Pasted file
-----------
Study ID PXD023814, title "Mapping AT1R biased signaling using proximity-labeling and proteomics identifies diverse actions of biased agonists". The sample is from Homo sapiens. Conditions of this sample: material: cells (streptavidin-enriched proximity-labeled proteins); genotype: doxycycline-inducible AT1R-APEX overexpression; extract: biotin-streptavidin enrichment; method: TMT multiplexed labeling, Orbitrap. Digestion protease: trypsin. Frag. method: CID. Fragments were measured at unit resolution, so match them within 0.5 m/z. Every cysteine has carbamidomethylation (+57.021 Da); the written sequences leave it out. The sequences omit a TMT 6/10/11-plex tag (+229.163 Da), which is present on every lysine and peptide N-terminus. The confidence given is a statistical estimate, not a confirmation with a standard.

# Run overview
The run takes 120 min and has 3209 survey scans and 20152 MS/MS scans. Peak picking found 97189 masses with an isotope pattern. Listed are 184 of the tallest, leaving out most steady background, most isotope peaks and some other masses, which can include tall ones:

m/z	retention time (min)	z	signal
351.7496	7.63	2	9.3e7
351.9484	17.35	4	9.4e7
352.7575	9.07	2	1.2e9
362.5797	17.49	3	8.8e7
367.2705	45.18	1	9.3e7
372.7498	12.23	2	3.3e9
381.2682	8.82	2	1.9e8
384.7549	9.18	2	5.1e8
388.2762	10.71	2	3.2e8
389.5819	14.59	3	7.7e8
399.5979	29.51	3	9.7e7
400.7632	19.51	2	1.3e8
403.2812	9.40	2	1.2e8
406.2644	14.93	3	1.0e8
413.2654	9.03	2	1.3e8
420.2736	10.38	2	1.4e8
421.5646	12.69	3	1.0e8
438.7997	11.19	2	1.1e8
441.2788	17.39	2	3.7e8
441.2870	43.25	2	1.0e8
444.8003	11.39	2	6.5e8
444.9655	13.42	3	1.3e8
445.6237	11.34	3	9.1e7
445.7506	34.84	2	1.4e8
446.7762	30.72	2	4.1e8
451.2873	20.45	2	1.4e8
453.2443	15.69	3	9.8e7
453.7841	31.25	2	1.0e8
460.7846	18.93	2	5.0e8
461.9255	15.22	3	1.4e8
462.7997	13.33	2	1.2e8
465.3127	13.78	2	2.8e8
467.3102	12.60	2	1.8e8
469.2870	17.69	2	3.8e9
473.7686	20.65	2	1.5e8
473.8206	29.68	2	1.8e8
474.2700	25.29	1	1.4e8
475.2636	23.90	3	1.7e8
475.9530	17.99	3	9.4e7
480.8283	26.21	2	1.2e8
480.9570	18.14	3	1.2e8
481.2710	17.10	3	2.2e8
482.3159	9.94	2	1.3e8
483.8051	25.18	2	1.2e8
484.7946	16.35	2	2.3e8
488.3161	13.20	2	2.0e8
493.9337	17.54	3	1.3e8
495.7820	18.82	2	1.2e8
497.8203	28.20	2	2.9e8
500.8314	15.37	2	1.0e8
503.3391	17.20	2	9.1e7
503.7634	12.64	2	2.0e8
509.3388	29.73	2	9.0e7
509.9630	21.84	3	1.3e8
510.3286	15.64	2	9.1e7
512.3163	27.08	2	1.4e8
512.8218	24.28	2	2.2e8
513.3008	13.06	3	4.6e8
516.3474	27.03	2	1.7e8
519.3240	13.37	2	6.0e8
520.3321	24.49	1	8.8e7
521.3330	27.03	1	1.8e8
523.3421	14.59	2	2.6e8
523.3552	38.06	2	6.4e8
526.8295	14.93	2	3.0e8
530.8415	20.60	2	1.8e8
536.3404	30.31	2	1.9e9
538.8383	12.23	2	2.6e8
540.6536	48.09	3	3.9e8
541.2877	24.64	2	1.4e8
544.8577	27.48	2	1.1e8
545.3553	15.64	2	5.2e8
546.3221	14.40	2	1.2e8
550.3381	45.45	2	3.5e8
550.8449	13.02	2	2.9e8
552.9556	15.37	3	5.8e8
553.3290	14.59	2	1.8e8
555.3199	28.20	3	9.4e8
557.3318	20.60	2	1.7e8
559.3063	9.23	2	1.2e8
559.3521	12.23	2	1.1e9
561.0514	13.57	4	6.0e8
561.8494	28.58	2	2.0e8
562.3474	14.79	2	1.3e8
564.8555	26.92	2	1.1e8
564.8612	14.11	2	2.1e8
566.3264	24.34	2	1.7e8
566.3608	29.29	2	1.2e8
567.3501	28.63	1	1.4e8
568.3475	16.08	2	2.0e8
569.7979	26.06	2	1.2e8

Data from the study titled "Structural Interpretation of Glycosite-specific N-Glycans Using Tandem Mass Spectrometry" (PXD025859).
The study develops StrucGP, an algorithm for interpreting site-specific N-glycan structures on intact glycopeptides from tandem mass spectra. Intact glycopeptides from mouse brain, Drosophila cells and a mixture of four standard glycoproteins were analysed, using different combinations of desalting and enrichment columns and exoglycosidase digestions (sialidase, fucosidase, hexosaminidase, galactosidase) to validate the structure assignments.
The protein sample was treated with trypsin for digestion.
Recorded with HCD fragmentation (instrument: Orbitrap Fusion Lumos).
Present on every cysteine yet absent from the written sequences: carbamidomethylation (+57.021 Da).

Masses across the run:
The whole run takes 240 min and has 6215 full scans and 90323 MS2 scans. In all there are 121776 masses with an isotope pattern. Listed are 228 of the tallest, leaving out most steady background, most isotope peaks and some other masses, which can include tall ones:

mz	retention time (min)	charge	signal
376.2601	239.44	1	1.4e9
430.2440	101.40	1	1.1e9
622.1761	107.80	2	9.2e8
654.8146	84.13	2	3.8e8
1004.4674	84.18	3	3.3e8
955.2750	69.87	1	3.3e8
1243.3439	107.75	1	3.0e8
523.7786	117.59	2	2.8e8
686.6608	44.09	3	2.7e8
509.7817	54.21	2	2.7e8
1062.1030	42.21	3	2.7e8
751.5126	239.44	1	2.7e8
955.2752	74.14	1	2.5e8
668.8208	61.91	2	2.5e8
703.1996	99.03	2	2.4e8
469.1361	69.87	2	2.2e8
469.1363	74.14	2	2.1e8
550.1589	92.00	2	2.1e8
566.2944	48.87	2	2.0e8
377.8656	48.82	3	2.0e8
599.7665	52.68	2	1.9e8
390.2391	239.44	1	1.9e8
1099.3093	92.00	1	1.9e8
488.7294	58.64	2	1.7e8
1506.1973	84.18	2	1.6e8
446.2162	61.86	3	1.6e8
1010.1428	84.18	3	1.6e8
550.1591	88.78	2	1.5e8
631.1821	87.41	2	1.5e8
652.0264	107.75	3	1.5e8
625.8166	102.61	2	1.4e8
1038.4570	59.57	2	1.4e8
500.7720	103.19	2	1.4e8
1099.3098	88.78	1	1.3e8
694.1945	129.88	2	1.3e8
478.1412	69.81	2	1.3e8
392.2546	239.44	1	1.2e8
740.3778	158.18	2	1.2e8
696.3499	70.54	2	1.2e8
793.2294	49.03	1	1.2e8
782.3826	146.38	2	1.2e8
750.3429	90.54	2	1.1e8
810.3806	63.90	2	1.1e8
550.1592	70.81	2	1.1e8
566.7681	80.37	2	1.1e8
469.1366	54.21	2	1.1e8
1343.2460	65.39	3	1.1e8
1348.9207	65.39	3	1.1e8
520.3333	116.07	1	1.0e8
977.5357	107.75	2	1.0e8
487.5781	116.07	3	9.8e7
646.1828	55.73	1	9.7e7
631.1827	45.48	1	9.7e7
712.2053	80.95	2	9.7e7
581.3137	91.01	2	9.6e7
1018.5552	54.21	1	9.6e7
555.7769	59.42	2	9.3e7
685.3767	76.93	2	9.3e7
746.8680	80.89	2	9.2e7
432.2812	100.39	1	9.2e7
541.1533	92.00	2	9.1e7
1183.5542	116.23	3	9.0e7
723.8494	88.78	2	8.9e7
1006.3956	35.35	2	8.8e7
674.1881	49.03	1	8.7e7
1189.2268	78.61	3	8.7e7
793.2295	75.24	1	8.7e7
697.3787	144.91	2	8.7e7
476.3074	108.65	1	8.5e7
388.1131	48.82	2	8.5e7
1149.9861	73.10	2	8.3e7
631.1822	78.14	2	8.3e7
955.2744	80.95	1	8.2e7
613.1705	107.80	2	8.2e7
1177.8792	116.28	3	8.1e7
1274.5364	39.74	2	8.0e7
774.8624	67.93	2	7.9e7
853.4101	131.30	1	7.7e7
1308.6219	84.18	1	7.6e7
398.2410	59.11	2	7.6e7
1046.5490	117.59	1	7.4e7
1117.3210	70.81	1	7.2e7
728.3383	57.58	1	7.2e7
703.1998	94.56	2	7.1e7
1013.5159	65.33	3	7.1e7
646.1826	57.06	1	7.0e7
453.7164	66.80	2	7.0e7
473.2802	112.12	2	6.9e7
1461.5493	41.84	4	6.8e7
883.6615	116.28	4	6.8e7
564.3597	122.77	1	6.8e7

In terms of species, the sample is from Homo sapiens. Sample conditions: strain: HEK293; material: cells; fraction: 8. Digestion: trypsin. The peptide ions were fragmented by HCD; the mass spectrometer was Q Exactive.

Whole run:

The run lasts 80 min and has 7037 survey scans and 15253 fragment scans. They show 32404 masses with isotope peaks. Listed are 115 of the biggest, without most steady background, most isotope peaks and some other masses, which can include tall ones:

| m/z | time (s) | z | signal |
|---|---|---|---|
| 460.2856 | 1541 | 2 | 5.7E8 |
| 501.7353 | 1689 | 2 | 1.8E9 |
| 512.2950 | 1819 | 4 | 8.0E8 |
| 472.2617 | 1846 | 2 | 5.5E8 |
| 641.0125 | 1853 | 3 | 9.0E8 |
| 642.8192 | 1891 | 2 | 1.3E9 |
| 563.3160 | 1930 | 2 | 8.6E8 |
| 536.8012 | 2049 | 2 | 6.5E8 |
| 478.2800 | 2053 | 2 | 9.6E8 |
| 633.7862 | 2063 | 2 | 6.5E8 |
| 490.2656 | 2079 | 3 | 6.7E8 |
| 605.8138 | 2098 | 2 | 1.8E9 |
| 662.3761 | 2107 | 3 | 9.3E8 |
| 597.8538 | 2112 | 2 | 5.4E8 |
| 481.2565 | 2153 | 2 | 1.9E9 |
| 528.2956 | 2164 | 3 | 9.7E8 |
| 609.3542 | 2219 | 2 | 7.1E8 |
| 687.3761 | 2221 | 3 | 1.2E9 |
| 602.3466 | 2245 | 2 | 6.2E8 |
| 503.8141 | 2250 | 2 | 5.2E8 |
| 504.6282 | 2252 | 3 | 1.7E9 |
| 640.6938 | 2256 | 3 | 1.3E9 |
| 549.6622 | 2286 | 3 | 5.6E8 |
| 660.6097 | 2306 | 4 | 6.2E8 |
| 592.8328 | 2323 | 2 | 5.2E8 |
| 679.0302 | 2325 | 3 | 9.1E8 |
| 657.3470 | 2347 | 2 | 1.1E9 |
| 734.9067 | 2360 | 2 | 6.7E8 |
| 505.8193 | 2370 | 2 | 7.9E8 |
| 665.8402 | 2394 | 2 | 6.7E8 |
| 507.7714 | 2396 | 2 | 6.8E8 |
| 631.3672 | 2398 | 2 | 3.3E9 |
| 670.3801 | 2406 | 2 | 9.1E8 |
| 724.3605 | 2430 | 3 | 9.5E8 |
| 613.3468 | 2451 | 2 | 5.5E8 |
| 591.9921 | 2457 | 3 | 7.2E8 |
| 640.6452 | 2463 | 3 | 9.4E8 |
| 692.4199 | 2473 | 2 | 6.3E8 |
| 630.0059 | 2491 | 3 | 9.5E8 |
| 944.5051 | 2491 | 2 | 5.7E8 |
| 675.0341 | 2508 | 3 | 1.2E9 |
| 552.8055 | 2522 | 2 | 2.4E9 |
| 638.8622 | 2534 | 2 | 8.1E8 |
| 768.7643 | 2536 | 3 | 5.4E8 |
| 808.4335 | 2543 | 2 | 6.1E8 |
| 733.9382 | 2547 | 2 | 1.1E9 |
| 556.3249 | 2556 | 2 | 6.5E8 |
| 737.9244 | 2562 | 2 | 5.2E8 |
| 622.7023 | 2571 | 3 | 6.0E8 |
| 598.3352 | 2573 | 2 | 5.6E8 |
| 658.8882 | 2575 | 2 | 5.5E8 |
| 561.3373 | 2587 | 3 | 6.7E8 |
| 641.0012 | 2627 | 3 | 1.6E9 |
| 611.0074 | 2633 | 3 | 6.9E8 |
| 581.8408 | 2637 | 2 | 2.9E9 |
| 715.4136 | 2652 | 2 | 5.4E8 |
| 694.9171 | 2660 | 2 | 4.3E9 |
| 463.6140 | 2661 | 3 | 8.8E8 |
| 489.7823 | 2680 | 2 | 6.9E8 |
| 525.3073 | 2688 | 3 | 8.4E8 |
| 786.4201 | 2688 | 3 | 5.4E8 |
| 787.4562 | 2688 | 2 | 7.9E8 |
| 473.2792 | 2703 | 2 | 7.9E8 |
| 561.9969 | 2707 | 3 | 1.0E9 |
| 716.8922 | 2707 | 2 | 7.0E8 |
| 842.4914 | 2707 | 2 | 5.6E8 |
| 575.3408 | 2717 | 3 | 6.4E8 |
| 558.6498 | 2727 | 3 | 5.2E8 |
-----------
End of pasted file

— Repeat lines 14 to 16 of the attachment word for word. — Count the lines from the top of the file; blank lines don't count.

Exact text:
389.5819	14.59	3	7.7e8
399.5979	29.51	3	9.7e7
400.7632	19.51	2	1.3e8